January 10, 2003


Abbot is grateful to be a Conception Abbey Benedictine

KANSAS CITY – Four Benedictine monasteries are located within a hundred-mile radius of the Chicago suburb where Abbot Gregory Polan grew up. He joined one that was 450 miles away. He attended Niles College, Loyola University and the American Conservatory of Music. During his second year in college, he visited a high school classmate who had moved to Oklahoma and was attending Conception College Seminary.

“After just a few days at Conception, I knew this was where I wanted to be. I wanted to be where the experience of community life is strong and the liturgy is the center of the community. I also wanted to be able to use my musicianship. I knew I was home,” Abbot Polan recalled.

He entered the novitiate at Conception Abbey on Aug. 22, 1970, at the age of 20, and professed his first vows on Aug. 28, 1971. He completed his theological studies at St. John’s University in Collegeville, Minn., and was ordained to the priesthood on May 26, 1977. Benedictine monks (and sisters) live governed by the 15-centuries-old Rule of St. Benedict, which holds the principles of moderation, flexibility and adaptability. The monks take slightly different vows from other orders and diocesan priests. They take vows of obedience, stability and conversion of life.

“We vow obedience, as Christ was obedient. Our vow of stability means we join the community for life. I will always be a Benedictine of Conception Abbey. We vow that our lives will be constantly in the process of conversion.

“Living under the Rule of St. Benedict, we recognize the importance of humility. We seek to be humble as Christ was humble. Basically, we strive to imitate Christ within the context of community.”

Monastic life at Conception is strongly rooted in community, with a time for everything: prayer, food, sleep, work and recreation, Abbot Gregory said.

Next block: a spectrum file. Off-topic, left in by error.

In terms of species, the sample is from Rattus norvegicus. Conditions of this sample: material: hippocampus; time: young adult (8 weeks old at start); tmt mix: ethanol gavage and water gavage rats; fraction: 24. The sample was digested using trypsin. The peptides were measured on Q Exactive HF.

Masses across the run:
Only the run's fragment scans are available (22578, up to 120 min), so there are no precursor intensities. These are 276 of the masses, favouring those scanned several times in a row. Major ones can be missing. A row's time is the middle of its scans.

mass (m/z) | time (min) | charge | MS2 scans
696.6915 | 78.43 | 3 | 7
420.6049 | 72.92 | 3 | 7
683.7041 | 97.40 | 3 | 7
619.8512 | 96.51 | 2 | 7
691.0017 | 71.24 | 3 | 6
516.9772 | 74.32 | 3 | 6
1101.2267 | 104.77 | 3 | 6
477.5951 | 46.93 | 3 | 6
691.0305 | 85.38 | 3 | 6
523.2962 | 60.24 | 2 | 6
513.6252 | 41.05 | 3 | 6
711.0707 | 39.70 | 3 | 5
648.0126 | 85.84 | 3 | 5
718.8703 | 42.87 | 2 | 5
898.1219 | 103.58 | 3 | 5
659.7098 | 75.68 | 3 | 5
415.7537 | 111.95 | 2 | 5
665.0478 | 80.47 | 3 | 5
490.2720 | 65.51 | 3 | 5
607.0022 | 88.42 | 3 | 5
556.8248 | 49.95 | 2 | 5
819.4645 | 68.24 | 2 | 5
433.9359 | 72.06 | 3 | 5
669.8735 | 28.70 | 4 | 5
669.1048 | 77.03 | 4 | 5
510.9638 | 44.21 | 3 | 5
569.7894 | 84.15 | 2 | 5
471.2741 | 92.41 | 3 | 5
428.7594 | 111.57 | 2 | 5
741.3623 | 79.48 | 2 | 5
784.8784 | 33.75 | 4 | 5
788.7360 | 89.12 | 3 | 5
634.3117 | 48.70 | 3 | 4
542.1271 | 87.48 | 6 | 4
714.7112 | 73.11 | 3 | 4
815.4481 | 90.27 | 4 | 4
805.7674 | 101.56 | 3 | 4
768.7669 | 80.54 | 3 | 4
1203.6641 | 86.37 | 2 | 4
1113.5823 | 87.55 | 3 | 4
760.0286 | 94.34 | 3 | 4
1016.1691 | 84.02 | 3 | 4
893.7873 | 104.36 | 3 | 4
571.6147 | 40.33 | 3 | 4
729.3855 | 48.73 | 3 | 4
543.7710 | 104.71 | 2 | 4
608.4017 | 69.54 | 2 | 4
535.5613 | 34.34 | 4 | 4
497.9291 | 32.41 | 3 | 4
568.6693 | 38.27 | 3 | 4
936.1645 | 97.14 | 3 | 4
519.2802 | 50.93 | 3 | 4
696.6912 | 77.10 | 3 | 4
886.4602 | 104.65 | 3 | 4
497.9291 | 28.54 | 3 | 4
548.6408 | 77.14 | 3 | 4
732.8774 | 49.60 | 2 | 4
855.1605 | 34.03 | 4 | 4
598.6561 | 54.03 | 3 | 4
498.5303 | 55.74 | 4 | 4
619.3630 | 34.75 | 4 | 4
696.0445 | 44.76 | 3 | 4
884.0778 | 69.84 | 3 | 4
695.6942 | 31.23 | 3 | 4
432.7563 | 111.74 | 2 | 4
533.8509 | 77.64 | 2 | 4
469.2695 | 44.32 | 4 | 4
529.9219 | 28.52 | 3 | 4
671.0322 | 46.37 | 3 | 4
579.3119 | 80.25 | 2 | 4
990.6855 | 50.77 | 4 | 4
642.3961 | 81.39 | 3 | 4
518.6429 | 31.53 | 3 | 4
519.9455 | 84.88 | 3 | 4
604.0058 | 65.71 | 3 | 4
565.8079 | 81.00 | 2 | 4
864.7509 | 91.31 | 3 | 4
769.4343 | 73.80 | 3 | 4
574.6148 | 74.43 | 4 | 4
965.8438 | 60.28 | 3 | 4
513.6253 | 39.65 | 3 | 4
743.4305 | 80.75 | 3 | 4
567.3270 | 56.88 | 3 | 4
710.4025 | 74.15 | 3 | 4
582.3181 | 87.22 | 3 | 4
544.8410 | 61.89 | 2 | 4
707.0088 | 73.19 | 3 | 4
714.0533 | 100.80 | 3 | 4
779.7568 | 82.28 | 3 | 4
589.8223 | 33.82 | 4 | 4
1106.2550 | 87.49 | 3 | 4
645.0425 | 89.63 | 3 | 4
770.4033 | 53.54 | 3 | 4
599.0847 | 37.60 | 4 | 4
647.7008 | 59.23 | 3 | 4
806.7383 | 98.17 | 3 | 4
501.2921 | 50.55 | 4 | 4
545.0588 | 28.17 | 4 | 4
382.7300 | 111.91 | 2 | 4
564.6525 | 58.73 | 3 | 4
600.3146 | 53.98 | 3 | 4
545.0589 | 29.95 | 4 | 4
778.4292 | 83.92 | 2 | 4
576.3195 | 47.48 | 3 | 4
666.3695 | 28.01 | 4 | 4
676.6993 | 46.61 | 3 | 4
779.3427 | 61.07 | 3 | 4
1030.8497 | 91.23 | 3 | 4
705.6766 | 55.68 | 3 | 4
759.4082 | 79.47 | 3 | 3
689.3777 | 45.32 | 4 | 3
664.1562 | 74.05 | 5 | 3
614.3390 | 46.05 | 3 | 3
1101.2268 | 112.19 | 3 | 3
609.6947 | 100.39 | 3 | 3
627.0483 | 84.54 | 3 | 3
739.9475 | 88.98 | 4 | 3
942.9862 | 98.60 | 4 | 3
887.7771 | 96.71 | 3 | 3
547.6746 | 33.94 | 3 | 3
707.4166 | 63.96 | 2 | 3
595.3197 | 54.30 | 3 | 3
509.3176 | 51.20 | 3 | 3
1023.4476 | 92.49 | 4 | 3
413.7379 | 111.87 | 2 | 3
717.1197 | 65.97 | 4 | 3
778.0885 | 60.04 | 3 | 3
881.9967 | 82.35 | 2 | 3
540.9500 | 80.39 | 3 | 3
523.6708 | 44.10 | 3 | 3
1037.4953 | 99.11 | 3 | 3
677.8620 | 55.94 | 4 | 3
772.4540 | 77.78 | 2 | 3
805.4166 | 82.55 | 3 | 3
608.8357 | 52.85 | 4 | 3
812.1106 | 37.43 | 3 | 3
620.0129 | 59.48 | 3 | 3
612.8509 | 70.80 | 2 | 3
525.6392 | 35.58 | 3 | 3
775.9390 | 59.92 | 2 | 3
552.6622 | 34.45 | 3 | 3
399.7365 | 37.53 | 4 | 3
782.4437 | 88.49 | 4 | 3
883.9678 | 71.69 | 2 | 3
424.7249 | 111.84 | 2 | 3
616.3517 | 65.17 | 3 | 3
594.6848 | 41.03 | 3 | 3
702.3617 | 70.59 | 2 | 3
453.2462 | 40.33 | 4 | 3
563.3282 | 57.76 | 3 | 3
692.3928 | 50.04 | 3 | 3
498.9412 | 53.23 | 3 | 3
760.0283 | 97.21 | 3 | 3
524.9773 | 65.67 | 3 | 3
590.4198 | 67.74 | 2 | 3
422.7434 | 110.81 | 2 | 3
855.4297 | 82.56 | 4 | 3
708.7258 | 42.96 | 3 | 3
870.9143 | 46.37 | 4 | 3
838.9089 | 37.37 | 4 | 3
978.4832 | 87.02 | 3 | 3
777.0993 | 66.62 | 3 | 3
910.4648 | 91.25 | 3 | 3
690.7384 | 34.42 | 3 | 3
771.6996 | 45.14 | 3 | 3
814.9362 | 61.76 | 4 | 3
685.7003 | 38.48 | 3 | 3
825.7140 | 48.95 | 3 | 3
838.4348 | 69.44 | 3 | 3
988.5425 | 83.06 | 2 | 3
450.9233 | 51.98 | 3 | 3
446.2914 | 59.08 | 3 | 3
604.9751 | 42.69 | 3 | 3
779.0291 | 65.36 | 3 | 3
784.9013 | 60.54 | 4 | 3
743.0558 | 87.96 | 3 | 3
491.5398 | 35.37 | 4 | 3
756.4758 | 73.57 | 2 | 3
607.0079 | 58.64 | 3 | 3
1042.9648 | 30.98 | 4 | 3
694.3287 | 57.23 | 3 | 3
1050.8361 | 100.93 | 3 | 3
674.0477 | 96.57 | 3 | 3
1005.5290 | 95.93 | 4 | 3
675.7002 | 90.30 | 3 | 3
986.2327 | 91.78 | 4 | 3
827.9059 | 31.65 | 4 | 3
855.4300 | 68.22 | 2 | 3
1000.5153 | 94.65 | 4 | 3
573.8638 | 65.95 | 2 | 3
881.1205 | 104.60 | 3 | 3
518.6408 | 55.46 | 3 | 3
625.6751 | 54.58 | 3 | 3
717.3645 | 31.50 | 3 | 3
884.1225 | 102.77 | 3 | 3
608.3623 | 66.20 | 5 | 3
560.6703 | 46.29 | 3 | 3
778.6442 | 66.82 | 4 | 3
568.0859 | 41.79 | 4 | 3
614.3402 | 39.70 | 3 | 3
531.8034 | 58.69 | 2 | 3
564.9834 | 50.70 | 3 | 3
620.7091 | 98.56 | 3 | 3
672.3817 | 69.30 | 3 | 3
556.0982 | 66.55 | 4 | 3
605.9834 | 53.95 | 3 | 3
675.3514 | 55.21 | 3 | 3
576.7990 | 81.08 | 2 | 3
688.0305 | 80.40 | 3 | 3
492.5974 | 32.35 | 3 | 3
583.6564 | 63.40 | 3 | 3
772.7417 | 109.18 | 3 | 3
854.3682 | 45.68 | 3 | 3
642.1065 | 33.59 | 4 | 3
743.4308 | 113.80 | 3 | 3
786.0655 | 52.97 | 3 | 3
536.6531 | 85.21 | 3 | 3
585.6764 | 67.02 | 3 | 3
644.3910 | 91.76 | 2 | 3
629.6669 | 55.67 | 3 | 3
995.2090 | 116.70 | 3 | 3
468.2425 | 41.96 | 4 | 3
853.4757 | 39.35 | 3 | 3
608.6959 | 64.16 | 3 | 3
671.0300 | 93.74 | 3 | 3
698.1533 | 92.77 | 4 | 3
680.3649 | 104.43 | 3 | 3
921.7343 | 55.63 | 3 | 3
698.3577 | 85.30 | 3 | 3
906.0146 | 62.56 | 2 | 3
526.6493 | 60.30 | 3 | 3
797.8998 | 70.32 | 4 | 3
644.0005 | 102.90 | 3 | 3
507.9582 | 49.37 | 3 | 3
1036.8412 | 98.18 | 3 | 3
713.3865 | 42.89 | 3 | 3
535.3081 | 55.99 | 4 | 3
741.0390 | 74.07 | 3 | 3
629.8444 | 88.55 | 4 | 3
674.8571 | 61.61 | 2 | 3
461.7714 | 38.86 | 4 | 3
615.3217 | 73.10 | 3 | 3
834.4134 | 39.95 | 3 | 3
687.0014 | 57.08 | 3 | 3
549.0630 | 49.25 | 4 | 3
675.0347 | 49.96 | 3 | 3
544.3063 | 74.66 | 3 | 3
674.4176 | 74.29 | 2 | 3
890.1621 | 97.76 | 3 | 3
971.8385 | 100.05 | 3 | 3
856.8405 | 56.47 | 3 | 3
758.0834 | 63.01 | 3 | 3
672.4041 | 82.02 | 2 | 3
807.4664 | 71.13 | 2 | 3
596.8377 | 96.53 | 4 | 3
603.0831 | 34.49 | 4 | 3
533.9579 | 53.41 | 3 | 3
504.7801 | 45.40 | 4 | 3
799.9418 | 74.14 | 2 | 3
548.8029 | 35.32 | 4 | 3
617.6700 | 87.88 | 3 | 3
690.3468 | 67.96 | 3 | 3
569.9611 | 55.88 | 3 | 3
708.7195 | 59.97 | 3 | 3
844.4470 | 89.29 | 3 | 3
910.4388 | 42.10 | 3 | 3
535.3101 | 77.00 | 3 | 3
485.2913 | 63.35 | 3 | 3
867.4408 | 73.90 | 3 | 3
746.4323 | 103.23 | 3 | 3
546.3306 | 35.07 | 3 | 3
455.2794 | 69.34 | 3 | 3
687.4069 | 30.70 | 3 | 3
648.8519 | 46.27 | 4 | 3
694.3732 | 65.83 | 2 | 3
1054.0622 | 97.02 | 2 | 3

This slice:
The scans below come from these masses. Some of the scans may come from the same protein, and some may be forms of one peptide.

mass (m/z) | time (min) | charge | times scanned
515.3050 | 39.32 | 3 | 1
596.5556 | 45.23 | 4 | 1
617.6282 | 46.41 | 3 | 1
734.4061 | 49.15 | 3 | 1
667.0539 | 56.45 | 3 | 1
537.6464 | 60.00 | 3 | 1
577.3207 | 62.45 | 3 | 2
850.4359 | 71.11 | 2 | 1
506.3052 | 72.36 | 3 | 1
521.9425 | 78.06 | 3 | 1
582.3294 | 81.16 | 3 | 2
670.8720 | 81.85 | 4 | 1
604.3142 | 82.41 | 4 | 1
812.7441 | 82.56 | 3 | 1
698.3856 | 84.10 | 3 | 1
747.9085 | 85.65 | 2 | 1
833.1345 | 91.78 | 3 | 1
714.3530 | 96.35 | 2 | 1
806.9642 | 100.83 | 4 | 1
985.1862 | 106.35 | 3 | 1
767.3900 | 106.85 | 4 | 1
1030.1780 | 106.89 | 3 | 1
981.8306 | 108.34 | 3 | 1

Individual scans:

There are also opportunities for ministries and services outside the monastery. After he completed his doctoral studies in Biblical theology, Abbot Gregory taught in Israel through a St. John’s University six- week graduate studies summer program. He taught three different sessions in Ein Karem, the birthplace of John the Baptist.

He led a group of pilgrims from Kansas City to the Holy Land in January 2000, for the Jubilee Year. “This was before all the trouble erupted,” he said.

Back home at Conception, before his elevation to abbot in 1996, he taught at Conception Seminary College, and was appointed president/rector of the college in 1987.

Abbot Gregory plays the organ. One of the things that attracted him to life at Conception was the opportunity to use his musical skills at the abbey. He still plays occasionally, and has composed music for the liturgy at the abbey.

He writes a column reflecting on the Gospel for The Catholic Key, and is a member of the editorial board of The Bible Today, a bimonthly Catholic journal.

He is also the spiritual father of his monastic community of priests and brothers. “Being abbot means holding before the community my vision of what the spiritual father of the community should be. I strive to help the community live the vision of St. Benedict in the 21st century.”